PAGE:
RT:   A space of storytelling, sharing and community. Artists are the storytellers and shamans of our times, creating works that communicate human experience and emotion. This museum would be a place of conversation, reflection and inspiration.

TW:   How did you get into the art world and what one piece of advice would you give to other women looking to follow you?

RT:   I came through an academic route and was supported by The Prince of Wales’s Trust and some great woman supporters that I am grateful for. Etel Adnan has the advice I would say to other women looking into this path – do what your inner soul tells you to do – regardless of any money or success it will bring you.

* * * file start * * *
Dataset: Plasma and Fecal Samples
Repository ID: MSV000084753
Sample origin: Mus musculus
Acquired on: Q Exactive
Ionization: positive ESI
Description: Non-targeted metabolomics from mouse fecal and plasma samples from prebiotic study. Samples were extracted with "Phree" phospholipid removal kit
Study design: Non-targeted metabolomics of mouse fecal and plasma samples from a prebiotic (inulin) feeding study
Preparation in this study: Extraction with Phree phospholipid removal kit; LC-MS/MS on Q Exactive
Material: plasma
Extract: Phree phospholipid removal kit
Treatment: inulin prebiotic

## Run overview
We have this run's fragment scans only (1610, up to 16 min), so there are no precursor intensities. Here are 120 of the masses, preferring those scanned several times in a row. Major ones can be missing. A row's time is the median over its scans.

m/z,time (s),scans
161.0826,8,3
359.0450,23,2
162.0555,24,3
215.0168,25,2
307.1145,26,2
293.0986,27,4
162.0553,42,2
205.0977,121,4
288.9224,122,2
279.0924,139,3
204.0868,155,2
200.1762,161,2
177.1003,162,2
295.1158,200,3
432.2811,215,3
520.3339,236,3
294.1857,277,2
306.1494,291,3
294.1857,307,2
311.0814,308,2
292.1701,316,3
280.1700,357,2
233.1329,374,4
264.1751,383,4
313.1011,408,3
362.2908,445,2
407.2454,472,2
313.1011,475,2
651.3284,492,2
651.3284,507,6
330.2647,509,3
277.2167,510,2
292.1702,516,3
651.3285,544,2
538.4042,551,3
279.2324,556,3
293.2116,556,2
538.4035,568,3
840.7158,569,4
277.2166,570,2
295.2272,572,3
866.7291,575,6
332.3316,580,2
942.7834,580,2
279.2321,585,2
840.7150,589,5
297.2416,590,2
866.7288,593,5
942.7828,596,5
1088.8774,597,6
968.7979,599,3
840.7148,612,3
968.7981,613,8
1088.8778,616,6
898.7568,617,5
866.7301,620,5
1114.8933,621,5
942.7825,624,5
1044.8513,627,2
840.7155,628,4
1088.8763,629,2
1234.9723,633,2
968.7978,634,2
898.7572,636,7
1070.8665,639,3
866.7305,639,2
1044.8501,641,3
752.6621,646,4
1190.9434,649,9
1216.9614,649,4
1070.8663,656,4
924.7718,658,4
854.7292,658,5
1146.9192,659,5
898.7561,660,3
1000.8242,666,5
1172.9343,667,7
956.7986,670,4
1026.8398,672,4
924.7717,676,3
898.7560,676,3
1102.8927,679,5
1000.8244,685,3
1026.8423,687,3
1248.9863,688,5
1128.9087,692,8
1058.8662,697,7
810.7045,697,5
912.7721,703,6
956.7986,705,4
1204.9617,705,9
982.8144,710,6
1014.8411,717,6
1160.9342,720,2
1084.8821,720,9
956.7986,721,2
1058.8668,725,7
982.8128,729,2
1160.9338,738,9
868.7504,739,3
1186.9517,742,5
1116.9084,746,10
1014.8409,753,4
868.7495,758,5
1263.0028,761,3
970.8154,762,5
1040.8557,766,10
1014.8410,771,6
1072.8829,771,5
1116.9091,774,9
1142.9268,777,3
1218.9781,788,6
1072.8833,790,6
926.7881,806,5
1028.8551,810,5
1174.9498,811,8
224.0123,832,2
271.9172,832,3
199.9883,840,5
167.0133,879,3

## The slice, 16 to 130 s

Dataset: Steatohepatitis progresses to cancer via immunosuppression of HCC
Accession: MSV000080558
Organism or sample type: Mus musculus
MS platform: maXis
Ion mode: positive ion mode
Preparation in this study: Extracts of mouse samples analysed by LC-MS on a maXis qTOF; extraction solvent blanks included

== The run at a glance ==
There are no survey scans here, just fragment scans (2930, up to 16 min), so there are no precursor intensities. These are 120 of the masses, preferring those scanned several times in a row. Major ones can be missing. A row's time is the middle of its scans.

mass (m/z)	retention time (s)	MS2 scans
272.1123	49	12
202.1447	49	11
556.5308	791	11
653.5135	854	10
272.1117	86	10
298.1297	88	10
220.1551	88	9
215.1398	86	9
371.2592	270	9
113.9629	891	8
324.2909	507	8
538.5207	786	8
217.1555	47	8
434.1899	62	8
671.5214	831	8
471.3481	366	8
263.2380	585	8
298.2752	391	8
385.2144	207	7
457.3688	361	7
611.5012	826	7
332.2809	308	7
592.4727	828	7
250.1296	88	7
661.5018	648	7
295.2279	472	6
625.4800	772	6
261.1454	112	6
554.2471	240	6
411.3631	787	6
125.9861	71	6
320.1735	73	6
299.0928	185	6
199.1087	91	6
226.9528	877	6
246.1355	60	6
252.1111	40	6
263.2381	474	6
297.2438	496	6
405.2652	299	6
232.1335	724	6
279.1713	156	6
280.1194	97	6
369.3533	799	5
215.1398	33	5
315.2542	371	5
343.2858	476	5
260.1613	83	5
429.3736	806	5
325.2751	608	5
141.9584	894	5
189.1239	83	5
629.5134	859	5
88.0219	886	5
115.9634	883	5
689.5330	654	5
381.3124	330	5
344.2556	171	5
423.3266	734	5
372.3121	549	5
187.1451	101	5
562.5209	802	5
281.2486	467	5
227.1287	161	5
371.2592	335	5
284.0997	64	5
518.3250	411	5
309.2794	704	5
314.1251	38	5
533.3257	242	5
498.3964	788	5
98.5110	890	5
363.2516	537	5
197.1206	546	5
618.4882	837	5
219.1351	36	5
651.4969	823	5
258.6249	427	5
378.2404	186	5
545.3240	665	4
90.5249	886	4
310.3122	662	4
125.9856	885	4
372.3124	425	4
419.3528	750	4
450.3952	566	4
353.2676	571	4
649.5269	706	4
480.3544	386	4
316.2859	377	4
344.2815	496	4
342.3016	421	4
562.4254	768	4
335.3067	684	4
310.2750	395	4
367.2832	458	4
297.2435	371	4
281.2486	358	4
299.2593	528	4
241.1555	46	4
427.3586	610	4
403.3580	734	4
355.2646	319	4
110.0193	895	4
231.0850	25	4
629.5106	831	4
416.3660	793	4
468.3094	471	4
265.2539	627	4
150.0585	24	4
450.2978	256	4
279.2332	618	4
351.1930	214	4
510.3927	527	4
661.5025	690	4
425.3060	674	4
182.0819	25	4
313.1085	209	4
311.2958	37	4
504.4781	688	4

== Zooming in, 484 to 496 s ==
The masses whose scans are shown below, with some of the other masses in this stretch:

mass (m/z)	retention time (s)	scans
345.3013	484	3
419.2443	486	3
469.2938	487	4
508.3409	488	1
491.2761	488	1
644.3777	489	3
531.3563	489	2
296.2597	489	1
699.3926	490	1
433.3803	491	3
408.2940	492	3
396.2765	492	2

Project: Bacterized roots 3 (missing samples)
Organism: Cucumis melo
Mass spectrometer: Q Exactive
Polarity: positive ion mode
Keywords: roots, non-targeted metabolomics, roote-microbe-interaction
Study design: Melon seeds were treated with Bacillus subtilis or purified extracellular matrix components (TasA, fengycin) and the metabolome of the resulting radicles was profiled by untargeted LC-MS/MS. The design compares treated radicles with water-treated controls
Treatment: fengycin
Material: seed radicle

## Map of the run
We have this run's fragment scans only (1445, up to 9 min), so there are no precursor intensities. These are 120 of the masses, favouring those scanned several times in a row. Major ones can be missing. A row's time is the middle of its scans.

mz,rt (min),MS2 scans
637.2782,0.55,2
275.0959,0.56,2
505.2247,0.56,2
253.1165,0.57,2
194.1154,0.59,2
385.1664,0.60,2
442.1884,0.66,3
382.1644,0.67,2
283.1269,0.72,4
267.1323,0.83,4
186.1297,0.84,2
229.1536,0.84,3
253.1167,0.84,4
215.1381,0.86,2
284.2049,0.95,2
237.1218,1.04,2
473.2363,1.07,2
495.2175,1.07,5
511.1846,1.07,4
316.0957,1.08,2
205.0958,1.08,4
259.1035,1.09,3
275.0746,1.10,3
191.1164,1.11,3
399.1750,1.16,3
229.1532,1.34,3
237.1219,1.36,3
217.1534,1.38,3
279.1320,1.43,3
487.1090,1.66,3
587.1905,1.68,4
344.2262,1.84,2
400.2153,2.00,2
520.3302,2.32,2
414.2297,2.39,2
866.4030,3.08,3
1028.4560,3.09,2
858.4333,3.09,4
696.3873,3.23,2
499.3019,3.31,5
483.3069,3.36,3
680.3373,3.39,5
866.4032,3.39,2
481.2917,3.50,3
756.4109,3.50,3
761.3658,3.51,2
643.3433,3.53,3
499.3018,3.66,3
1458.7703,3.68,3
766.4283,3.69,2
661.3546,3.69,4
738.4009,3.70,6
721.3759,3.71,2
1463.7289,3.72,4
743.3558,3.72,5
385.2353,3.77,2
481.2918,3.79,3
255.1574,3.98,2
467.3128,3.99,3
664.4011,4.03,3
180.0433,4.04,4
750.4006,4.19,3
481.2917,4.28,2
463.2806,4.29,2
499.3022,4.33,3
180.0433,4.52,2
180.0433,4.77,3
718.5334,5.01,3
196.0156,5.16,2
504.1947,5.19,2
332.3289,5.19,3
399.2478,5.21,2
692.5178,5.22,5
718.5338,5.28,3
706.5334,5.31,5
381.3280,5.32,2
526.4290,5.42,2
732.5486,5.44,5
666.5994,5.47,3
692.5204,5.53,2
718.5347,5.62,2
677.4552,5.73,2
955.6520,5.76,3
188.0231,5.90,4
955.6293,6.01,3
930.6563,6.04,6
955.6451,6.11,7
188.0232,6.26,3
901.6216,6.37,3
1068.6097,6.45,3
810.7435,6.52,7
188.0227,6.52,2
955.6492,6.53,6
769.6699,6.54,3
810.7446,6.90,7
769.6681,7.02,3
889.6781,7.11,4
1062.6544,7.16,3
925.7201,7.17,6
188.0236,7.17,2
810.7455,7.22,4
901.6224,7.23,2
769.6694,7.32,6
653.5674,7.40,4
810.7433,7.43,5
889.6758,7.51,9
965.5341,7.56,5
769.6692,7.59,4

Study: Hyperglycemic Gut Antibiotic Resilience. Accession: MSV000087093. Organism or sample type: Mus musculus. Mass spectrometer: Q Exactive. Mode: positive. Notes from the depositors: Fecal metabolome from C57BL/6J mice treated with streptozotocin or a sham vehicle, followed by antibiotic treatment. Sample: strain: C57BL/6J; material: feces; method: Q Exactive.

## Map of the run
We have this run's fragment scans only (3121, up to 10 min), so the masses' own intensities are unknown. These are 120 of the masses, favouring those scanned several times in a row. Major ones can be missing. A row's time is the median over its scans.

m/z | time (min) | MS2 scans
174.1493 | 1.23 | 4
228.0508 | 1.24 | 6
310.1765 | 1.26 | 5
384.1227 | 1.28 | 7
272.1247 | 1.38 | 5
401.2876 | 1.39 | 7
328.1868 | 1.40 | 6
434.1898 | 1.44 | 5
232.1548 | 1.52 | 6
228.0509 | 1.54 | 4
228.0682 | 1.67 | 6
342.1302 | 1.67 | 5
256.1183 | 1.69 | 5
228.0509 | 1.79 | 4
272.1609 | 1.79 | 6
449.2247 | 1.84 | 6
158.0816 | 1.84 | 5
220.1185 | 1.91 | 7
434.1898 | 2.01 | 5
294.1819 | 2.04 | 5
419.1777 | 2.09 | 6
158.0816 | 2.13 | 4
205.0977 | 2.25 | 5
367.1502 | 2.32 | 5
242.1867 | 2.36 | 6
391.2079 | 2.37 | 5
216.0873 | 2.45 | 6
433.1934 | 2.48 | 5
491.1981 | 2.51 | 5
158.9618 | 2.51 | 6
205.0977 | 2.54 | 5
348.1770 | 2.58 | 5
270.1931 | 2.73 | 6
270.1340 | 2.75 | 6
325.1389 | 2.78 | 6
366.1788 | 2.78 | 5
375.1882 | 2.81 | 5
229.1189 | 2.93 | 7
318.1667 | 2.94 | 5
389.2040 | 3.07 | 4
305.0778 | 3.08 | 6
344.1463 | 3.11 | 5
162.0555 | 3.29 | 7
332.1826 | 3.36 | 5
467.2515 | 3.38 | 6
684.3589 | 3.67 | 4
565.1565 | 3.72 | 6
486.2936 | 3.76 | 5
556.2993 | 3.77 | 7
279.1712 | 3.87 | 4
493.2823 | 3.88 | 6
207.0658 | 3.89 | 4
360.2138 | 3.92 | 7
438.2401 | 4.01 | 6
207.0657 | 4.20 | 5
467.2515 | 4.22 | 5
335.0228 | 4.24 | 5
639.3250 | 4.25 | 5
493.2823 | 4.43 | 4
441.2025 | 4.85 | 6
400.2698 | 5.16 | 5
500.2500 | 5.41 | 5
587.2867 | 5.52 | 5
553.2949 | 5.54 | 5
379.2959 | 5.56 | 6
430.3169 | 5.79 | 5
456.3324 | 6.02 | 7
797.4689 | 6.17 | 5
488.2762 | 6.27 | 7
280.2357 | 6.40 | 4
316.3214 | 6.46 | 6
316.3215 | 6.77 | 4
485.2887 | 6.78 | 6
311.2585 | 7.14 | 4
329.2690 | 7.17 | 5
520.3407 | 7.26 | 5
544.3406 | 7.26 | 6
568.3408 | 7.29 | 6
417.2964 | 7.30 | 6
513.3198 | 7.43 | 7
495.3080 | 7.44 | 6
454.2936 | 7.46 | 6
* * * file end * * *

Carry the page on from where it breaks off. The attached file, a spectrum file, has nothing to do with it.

TW:   What do you do in turbulent times to stay resilient and bold in your decision making?

RT:   Art and mental health have a long history in how we can look at art to open us up and transcend to different spaces in the mind, especially during troubled times. I wanted to show this when curating an exhibition called Song of Songs, inspired by polymath, occultist and surrealist Ithell Colquhoun with contemporary artists addressing this subject. Song of Songs embraced the many philosophical, material and ideological potentials which emerge when exploring the self in art.

I stay resilient by being inspired by artists and artworks that allow me to see there are always new potentials of hope.